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Who Is a Product Manager?

Posted by ClickHelp TeamClickHelp Teamin TechComm Career Path on 2/22/2023 — 5 minute read

colleagues discussing product

Building software can be regarded as a cooperation process involving many stakeholders inside and outside the company. The cooperation can be either a success or failure depending on how people define and share the responsibilities. The old-fashioned way of work is when the team is split into two opposite ‘forces’, one issuing requirements and the other trying to implement them.

Some time ago, this ‘authoritative’ type of management used to be a common thing. However, it had many drawbacks, like false goal setting, wasted time, inefficient operation, and dissatisfied customers.

Since then, there has emerged a new approach in the industry. It implies a need for a universal mediator (product manager) position to align the needs of developers, users, and company management.

Who Is a Product Manager?

Today, the job of a product manager is one of the highest-paid professions in the world. According to, the average (median) product manager salary in the United States is $75,906 as of January 26, 2023. Just to compare, the average public school teacher’s salary in the United States is $56,026, while the average policeman’s salary is $61,790.

To pin the product manager on the salary map of the US, it will be useful to know that the median annual wage across all occupations is defined as $58,260 (according to the US Bureau of Labor Statistics (BLS), data valid for 2021). Thus, a product manager with a $75,906 median wage earns about $18,000 above the national average, which is considered to be very good for all states.

Another factor that indicates the demand for this job is that the profession is in the focus of educational institutions. Colleges have lately started to create new majors concerning product management. Numerous online educational resources offer to enhance your skills by enrolling in online courses, like Digital Project Manager, SAFe Product Owner/Product Manager (POPM) Certification Training, etc.

It should also be said that the position of a project manager does not refer solely to the field of digital products development. Any company whose business processes depend on separate (often very different) projects usually assigns a project manager for every large contract. This person is in charge of strategic planning and has to oversee all the activities related to the contract signed with a customer. A project manager’s work is of guiding-and-supervision nature. It is not simply a mediator (though this skill is also important) but a person with one’s own vision of the product.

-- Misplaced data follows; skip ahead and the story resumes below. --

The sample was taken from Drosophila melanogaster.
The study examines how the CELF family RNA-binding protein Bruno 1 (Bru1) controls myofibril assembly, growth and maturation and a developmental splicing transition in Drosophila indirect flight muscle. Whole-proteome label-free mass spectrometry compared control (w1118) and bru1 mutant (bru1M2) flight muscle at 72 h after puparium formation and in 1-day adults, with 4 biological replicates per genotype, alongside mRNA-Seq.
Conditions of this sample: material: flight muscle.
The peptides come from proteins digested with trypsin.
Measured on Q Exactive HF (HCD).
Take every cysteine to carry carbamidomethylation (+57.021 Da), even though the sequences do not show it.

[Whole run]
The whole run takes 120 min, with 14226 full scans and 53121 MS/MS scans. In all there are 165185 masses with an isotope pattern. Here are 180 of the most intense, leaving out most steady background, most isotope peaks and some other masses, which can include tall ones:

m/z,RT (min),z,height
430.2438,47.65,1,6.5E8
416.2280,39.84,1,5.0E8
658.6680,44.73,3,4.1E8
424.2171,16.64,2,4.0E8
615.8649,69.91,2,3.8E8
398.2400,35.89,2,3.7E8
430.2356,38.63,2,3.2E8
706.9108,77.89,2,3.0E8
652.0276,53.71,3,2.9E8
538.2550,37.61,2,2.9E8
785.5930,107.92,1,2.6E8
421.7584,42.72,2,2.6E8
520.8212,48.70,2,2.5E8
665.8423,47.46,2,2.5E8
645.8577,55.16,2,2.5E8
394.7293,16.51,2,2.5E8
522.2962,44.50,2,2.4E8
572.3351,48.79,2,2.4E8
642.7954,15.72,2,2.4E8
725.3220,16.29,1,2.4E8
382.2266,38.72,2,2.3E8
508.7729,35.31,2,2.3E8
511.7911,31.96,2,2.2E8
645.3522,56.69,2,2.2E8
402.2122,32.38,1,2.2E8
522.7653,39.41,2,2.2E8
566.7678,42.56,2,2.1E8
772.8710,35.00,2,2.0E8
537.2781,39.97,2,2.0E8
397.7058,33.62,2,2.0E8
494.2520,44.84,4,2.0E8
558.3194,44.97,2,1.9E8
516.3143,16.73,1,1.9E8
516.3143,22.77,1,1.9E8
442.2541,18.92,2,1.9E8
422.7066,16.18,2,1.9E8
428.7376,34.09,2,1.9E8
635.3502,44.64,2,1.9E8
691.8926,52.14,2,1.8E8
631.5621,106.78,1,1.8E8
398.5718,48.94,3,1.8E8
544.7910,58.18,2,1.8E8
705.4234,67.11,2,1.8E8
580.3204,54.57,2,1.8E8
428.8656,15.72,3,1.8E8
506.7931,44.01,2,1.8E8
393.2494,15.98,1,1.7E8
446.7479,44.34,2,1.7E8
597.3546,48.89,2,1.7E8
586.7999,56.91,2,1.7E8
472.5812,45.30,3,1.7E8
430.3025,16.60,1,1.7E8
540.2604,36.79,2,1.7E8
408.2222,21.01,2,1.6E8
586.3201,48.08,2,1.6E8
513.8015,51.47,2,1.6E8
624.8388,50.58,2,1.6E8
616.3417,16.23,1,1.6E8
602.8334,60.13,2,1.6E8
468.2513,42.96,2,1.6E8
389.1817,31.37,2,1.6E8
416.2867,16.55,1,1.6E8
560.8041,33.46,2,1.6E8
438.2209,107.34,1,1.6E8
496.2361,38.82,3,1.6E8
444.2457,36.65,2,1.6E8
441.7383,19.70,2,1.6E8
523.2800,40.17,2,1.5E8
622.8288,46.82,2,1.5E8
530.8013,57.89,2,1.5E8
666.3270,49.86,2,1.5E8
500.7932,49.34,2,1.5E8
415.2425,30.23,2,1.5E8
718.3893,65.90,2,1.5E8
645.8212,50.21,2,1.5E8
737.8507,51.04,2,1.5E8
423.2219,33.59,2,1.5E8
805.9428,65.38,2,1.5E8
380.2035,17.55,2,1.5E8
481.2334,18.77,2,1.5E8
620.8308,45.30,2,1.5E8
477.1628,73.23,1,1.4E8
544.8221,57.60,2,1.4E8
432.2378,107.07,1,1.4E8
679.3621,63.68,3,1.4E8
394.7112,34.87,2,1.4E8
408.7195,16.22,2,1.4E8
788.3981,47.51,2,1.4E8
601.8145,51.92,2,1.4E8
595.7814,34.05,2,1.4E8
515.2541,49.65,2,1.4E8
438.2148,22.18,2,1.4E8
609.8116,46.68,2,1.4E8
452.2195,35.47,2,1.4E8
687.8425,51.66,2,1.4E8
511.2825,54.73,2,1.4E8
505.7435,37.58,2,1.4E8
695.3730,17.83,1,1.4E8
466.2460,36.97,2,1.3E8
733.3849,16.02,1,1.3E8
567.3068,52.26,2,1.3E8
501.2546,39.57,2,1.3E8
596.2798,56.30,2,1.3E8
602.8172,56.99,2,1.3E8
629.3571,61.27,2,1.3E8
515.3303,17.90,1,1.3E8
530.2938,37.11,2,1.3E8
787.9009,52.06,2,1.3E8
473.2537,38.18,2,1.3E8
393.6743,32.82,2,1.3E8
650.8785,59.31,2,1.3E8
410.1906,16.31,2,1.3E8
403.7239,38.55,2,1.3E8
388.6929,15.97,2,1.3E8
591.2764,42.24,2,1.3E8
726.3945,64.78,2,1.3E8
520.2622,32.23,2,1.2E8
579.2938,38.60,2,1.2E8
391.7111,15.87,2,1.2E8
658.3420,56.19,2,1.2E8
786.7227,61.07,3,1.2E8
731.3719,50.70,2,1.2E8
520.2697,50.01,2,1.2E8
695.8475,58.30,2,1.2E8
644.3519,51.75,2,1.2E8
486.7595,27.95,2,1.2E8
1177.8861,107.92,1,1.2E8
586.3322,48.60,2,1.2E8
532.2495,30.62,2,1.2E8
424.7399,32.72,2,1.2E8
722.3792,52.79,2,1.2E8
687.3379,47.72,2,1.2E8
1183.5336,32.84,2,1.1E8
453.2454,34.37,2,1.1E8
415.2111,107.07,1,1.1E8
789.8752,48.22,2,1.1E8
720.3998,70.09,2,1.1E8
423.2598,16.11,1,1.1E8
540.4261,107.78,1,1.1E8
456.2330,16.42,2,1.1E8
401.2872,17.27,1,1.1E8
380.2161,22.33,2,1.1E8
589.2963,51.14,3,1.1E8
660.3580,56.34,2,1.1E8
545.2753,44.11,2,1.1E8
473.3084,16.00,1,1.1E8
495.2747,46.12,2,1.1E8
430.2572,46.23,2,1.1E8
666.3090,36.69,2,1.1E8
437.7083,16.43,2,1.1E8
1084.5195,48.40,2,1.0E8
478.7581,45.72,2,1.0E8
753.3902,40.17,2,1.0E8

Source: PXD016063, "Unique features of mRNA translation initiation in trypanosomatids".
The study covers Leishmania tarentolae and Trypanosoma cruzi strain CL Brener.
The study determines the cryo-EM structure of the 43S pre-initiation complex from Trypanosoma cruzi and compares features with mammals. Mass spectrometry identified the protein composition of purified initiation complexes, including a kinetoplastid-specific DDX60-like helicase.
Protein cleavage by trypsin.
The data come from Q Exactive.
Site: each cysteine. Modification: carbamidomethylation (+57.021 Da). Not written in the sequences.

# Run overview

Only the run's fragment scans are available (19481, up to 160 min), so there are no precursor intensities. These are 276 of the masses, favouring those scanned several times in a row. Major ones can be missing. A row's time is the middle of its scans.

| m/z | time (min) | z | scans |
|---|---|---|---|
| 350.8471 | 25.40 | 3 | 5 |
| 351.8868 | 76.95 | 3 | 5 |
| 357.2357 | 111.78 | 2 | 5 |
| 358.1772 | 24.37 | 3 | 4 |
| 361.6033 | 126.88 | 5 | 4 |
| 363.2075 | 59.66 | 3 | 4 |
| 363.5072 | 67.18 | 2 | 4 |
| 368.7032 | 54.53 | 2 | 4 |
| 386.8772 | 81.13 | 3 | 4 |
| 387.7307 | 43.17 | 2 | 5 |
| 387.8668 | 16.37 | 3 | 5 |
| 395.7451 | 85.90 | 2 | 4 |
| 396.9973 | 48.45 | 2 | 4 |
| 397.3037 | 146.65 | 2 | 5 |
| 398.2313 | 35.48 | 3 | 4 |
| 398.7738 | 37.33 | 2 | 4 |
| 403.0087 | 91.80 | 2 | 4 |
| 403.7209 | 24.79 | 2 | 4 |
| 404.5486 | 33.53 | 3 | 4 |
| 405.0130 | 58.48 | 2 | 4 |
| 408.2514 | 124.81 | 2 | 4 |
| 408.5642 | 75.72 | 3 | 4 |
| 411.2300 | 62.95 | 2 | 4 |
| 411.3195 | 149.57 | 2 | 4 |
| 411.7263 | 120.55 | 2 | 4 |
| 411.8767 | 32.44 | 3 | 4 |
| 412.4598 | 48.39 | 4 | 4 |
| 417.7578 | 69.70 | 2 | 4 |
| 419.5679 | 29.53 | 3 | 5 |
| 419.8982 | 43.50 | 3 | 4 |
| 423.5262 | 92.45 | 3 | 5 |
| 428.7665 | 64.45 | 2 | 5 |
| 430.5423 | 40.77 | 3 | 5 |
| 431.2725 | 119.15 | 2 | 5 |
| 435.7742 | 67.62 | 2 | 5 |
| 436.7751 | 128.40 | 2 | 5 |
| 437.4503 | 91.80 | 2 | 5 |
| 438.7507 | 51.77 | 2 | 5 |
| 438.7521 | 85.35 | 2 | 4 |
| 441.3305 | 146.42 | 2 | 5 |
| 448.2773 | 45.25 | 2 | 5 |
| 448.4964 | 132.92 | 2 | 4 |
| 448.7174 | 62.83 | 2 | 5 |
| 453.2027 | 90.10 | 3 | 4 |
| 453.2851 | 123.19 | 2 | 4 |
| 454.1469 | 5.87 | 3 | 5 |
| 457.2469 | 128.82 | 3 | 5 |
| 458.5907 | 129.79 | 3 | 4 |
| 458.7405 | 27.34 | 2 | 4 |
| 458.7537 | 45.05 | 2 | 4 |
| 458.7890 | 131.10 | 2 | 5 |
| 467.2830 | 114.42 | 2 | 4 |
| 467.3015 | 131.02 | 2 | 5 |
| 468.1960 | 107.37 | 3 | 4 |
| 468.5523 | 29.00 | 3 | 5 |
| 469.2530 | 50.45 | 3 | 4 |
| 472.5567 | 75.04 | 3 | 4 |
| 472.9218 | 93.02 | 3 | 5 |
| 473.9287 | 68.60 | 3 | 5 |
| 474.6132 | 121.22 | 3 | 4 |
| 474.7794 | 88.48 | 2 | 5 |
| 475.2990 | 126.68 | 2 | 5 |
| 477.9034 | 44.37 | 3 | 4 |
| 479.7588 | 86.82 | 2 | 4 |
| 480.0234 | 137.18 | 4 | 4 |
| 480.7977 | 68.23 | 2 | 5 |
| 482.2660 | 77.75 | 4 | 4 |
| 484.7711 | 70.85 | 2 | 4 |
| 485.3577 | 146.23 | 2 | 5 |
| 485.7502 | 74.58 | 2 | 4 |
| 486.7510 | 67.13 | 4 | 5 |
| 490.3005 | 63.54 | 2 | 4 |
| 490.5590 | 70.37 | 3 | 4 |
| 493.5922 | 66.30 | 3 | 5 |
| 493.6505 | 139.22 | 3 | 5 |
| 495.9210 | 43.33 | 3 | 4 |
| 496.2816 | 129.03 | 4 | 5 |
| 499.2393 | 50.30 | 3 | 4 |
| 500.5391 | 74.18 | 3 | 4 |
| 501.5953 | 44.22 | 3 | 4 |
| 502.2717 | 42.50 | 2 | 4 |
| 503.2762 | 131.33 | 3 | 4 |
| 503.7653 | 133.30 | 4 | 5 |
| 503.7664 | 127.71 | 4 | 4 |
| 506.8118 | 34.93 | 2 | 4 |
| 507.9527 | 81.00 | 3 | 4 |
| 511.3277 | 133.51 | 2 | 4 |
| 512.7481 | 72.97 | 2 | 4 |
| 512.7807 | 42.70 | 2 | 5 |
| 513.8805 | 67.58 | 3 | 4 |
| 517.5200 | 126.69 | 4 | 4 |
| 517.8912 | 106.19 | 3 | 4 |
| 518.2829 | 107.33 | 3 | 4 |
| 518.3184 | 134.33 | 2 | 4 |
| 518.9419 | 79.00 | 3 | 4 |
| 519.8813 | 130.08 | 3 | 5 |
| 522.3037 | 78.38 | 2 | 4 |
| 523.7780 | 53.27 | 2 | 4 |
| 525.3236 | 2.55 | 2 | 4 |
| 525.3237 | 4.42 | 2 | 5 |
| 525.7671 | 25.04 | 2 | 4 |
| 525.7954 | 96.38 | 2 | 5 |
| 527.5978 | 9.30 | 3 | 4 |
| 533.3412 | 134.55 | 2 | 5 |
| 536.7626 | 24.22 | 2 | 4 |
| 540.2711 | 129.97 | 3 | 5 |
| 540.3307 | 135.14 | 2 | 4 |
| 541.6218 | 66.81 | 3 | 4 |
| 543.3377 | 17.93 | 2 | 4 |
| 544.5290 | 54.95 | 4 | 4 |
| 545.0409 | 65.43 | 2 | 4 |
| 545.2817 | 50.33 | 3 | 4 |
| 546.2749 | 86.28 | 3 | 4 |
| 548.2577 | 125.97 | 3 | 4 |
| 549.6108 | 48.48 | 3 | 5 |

So, both in the case of physical and digital products, the manager should control all the stages of the product’s life cycle coordinating such aspects as the pre-planning activities, promotion, product research, market analysis, development, and even the financial aspects, such as cost estimation.

The post-production stage is also important. Product managers have to analyze customer reactions to the launched products. These can be reactions to packaging, marketing, or certain features. The responsibility of the manager is to ‘gauge’ these reactions (which can be both positive and negative) and take action. Action means introducing changes if the responses are negative or enhancing the product features that induce positive reactions.

On the whole, product managers are those who ‘author’ the concept or the idea of the product and are responsible for its implementation on all stages, from development to release, as well as the post-production stage (the stage of user response).

men discussing work on laptop

Product Manager Skills and Responsibilities

As said above, product managers are responsible for ideating a product and getting this idea across to everyone in the company. The formula of a project manager’s work is ‘turning product vision into reality.’

On a daily basis, this means brainstorming sessions for different product features so that they are in line with the customer’s demands. The next thing is getting engineers to grasp and implement these ideas within the project.

Both these activities (brainstorming and implementing ideas) imply clear goal setting. To describe a goal, the manager should also describe what success and failure mean as applied to this specific goal. Otherwise, the team will never know whether they have reached the goal. This also implies assessment methods and parameters within the manager’s scope of responsibility.